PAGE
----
Shockingly, Japanese historians and their foreign imitators easily incorporate total myths, such as names of emperors who never really existed or emperors who supposedly lived hundreds of years. Faking history is the norm for Japan, especially if such faked stories reverse the notion that ancient Japan was a backwater of ancient Asia, rather than the unchanging center of Asia.

Some people might say that I am too harsh with Japanese historians, because all nations, especially those aspiring to empire, tend to make histories that glorify their tribes. That is so, but in the case of modern Japan, that is a country where the overwhelming majority of historians still routinely practice the Big Lie, over and over, in every conceivable topic. Only a few years ago, scholars from Tokyo University - the most prestigious university in Japan - actually worked to prove that the Nanjing Massacre never happened! This serial lying and the turning of history writing into a hobby in support of the most evil winds of Japanese society is such a problem that I contend that just as it is not wise to have a blind man drive a school bus, it is not wise to unleash Japanese anti-Truth fake scholarship on the minds of children, adults, or anyone.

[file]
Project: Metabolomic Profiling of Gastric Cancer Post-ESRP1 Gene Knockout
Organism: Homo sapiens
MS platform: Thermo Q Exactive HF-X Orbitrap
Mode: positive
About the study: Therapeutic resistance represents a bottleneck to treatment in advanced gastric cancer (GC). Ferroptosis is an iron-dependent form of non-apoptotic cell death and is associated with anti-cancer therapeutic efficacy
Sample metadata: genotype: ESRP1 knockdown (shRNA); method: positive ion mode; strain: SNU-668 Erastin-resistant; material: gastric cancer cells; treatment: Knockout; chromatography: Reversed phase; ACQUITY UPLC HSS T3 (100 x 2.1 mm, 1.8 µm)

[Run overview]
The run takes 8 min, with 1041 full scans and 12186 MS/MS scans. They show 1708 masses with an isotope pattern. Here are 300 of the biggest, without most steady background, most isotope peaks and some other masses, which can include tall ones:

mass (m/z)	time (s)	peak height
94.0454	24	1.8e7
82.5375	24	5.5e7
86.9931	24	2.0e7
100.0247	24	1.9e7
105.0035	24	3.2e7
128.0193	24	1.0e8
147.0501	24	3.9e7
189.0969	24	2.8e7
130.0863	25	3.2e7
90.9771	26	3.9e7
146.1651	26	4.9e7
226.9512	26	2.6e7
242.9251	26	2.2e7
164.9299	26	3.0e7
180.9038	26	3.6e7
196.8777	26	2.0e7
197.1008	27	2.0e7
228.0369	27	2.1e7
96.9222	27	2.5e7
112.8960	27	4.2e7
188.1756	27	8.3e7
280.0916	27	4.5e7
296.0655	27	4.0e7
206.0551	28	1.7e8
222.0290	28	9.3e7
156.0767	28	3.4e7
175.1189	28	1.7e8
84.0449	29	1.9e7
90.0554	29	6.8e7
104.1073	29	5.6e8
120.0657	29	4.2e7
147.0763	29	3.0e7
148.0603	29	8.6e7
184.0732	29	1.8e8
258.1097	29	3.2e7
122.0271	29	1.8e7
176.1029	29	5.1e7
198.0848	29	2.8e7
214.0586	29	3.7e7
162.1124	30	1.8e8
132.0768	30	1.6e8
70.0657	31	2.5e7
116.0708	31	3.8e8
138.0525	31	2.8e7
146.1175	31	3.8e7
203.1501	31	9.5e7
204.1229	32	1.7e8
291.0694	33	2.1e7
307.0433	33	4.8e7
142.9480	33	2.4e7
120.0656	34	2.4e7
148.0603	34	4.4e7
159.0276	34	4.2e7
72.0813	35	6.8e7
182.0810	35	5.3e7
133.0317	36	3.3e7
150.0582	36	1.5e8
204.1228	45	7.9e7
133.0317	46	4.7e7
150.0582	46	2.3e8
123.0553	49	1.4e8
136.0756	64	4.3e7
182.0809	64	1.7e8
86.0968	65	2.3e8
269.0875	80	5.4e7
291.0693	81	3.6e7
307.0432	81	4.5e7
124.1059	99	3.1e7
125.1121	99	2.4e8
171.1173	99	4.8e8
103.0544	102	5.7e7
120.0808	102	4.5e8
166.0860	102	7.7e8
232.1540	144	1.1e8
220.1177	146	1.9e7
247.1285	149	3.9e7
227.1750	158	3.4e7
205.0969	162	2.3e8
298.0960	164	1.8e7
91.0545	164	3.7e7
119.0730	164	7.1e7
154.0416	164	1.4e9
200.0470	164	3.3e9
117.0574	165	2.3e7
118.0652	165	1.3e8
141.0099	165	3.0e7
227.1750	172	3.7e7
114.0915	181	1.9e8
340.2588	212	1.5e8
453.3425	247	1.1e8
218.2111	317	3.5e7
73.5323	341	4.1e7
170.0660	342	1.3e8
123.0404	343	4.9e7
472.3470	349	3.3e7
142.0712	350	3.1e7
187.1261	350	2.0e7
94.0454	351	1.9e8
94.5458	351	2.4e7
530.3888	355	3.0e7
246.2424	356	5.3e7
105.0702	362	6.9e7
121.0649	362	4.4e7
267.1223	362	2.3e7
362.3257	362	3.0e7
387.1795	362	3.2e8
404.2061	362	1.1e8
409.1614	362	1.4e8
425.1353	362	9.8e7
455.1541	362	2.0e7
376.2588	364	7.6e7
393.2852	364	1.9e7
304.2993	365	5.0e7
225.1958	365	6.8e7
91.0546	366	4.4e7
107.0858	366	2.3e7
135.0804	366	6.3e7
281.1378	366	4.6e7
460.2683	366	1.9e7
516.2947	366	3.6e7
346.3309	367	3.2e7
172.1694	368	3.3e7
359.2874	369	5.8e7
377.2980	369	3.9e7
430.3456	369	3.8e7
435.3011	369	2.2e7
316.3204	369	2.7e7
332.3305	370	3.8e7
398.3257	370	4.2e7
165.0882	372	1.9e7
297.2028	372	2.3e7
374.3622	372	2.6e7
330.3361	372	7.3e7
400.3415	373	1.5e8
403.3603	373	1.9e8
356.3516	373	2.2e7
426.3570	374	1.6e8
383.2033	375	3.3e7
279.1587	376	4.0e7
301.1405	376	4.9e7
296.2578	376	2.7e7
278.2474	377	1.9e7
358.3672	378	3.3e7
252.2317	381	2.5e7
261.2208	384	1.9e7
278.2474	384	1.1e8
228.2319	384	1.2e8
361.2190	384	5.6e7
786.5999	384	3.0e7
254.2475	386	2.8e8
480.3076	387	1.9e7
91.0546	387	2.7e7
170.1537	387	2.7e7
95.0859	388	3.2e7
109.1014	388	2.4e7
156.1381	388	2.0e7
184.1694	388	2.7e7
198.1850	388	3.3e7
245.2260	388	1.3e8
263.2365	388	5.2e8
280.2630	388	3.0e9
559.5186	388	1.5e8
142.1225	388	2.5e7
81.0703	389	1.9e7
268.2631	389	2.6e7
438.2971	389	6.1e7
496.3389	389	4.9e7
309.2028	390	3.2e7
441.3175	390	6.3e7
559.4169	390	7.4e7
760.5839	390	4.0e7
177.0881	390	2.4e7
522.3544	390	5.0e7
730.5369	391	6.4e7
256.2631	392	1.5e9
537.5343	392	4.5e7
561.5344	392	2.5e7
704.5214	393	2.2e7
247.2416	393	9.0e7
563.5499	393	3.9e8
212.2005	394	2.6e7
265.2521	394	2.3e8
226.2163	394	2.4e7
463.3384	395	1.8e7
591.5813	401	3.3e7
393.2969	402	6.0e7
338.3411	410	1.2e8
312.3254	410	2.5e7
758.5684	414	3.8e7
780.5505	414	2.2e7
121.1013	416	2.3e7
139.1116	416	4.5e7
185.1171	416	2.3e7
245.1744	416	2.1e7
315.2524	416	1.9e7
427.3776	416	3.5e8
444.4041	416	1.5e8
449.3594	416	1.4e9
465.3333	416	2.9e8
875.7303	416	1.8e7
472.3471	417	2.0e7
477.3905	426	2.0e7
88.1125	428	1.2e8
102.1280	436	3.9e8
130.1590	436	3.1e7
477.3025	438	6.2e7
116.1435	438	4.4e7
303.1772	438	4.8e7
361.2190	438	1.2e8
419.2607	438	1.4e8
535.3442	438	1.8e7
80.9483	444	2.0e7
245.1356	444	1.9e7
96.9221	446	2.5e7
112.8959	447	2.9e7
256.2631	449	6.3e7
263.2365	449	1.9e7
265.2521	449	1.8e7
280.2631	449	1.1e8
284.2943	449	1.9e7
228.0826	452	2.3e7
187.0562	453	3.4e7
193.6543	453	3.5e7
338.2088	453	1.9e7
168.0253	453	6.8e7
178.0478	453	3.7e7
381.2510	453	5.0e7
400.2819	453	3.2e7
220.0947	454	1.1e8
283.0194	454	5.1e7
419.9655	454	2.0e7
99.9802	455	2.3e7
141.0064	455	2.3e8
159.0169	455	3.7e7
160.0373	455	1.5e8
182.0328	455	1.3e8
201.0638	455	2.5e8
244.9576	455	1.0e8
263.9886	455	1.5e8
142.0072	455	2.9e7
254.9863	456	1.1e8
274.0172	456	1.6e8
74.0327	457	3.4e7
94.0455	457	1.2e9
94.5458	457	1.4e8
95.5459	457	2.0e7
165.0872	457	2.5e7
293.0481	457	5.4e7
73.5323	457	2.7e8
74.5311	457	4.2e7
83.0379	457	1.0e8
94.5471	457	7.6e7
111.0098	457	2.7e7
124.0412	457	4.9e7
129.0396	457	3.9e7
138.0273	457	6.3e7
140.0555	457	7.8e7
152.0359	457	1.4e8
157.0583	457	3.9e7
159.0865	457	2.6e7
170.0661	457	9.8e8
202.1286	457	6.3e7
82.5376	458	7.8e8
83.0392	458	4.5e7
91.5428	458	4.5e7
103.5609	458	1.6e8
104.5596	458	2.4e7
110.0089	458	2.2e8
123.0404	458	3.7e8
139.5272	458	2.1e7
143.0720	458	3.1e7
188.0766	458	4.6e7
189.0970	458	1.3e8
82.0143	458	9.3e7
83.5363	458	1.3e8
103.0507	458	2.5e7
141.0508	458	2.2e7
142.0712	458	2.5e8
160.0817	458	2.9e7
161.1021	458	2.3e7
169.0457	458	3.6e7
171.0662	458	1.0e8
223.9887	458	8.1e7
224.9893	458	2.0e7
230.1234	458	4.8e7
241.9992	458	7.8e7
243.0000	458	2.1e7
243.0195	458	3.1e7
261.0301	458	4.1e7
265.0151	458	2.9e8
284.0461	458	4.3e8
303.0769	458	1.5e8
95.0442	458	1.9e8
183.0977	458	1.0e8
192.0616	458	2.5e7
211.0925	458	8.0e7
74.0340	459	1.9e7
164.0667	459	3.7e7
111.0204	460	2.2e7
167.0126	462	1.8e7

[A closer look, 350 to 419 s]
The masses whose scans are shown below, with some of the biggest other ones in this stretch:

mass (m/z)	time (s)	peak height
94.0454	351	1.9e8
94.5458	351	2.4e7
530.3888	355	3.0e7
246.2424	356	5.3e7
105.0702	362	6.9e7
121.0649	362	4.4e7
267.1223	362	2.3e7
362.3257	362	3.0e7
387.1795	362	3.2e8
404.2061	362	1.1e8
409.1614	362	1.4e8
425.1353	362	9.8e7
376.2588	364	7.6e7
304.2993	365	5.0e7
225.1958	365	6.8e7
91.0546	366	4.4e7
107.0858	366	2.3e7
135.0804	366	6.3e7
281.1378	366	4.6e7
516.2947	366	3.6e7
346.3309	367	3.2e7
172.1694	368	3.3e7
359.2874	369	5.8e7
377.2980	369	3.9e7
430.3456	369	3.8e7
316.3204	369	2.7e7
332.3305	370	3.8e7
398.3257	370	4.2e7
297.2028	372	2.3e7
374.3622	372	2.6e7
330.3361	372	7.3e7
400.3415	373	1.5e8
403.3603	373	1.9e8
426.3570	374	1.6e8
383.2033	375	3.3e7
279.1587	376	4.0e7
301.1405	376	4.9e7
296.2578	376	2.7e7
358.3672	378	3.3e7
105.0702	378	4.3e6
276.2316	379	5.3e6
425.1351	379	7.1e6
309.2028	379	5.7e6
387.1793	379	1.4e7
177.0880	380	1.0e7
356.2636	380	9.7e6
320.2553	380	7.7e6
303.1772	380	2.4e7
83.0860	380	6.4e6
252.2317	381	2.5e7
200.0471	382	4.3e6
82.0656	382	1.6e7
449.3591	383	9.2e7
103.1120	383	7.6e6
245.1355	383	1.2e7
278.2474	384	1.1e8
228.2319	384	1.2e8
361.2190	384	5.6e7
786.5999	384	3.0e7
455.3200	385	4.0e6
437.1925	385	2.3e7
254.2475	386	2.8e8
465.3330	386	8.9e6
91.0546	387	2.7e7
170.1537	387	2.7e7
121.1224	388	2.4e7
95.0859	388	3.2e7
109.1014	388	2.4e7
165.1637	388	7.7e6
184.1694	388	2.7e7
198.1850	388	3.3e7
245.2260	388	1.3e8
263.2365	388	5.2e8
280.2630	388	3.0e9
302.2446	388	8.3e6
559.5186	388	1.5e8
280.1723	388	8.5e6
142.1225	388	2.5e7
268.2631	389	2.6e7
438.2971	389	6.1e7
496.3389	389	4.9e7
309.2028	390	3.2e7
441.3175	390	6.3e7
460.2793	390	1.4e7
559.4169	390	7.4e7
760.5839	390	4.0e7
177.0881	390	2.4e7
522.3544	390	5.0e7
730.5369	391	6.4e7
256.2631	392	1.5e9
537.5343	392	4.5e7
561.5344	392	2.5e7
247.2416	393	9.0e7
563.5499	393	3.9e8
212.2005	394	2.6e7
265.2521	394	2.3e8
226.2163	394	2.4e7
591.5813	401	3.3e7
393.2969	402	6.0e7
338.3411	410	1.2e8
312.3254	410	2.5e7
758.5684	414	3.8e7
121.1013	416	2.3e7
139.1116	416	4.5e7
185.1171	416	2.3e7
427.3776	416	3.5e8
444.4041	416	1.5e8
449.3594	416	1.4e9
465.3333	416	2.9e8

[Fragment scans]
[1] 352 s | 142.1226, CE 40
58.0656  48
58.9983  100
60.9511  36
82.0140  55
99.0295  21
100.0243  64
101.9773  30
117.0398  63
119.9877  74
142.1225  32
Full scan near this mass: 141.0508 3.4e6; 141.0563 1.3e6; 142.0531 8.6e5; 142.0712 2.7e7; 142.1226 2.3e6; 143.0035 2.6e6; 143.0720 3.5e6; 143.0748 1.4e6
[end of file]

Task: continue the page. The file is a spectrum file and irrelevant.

One of the most outrageous of these fabrications by Japanese 20th Century scholarship involves the core story of the origin of Japan: the founding of their state by Tungusic people from outside their islands. This is their famously bizarre "Flying Carpet Theory," in which "continental" Tungusic warriors -- who were always adamantly stated as not being Koreans -- somehow passed from some unknown location in Manchuria, without having left any archeological trace, without ever being encountered by Manchu, Mongol or Chinese armies, and without ever being noted in the histories of those countries. Truly a magical, unique race, to accomplish that, don't you think? The story gets more absurd, as these unnamed Horseriders pass through four highly militarized Iron Age, sword wielding, metal-armor protected, horseriding and literate Korean kingdoms (Goguryeo, Baekje, Gaya and Shilla) without a single battle and without a single sentence regarding such an invasion being mentioned in all of Korean history, even though Korean histories routinely record every invasion by Mongols, Jurchens, Khitans, Malgals, Chinese, Japanese, etc. Somehow these studly strangers magically passed through these Korean states undetected by Koreans. Perhaps they magically took the form of Koreans to go unseen? Once they reached the southern coast of Korea, to paraphrase Nihonshoki and Kojiki, these gods sailed their reed boats, island hopping from "Heaven" to found Japan.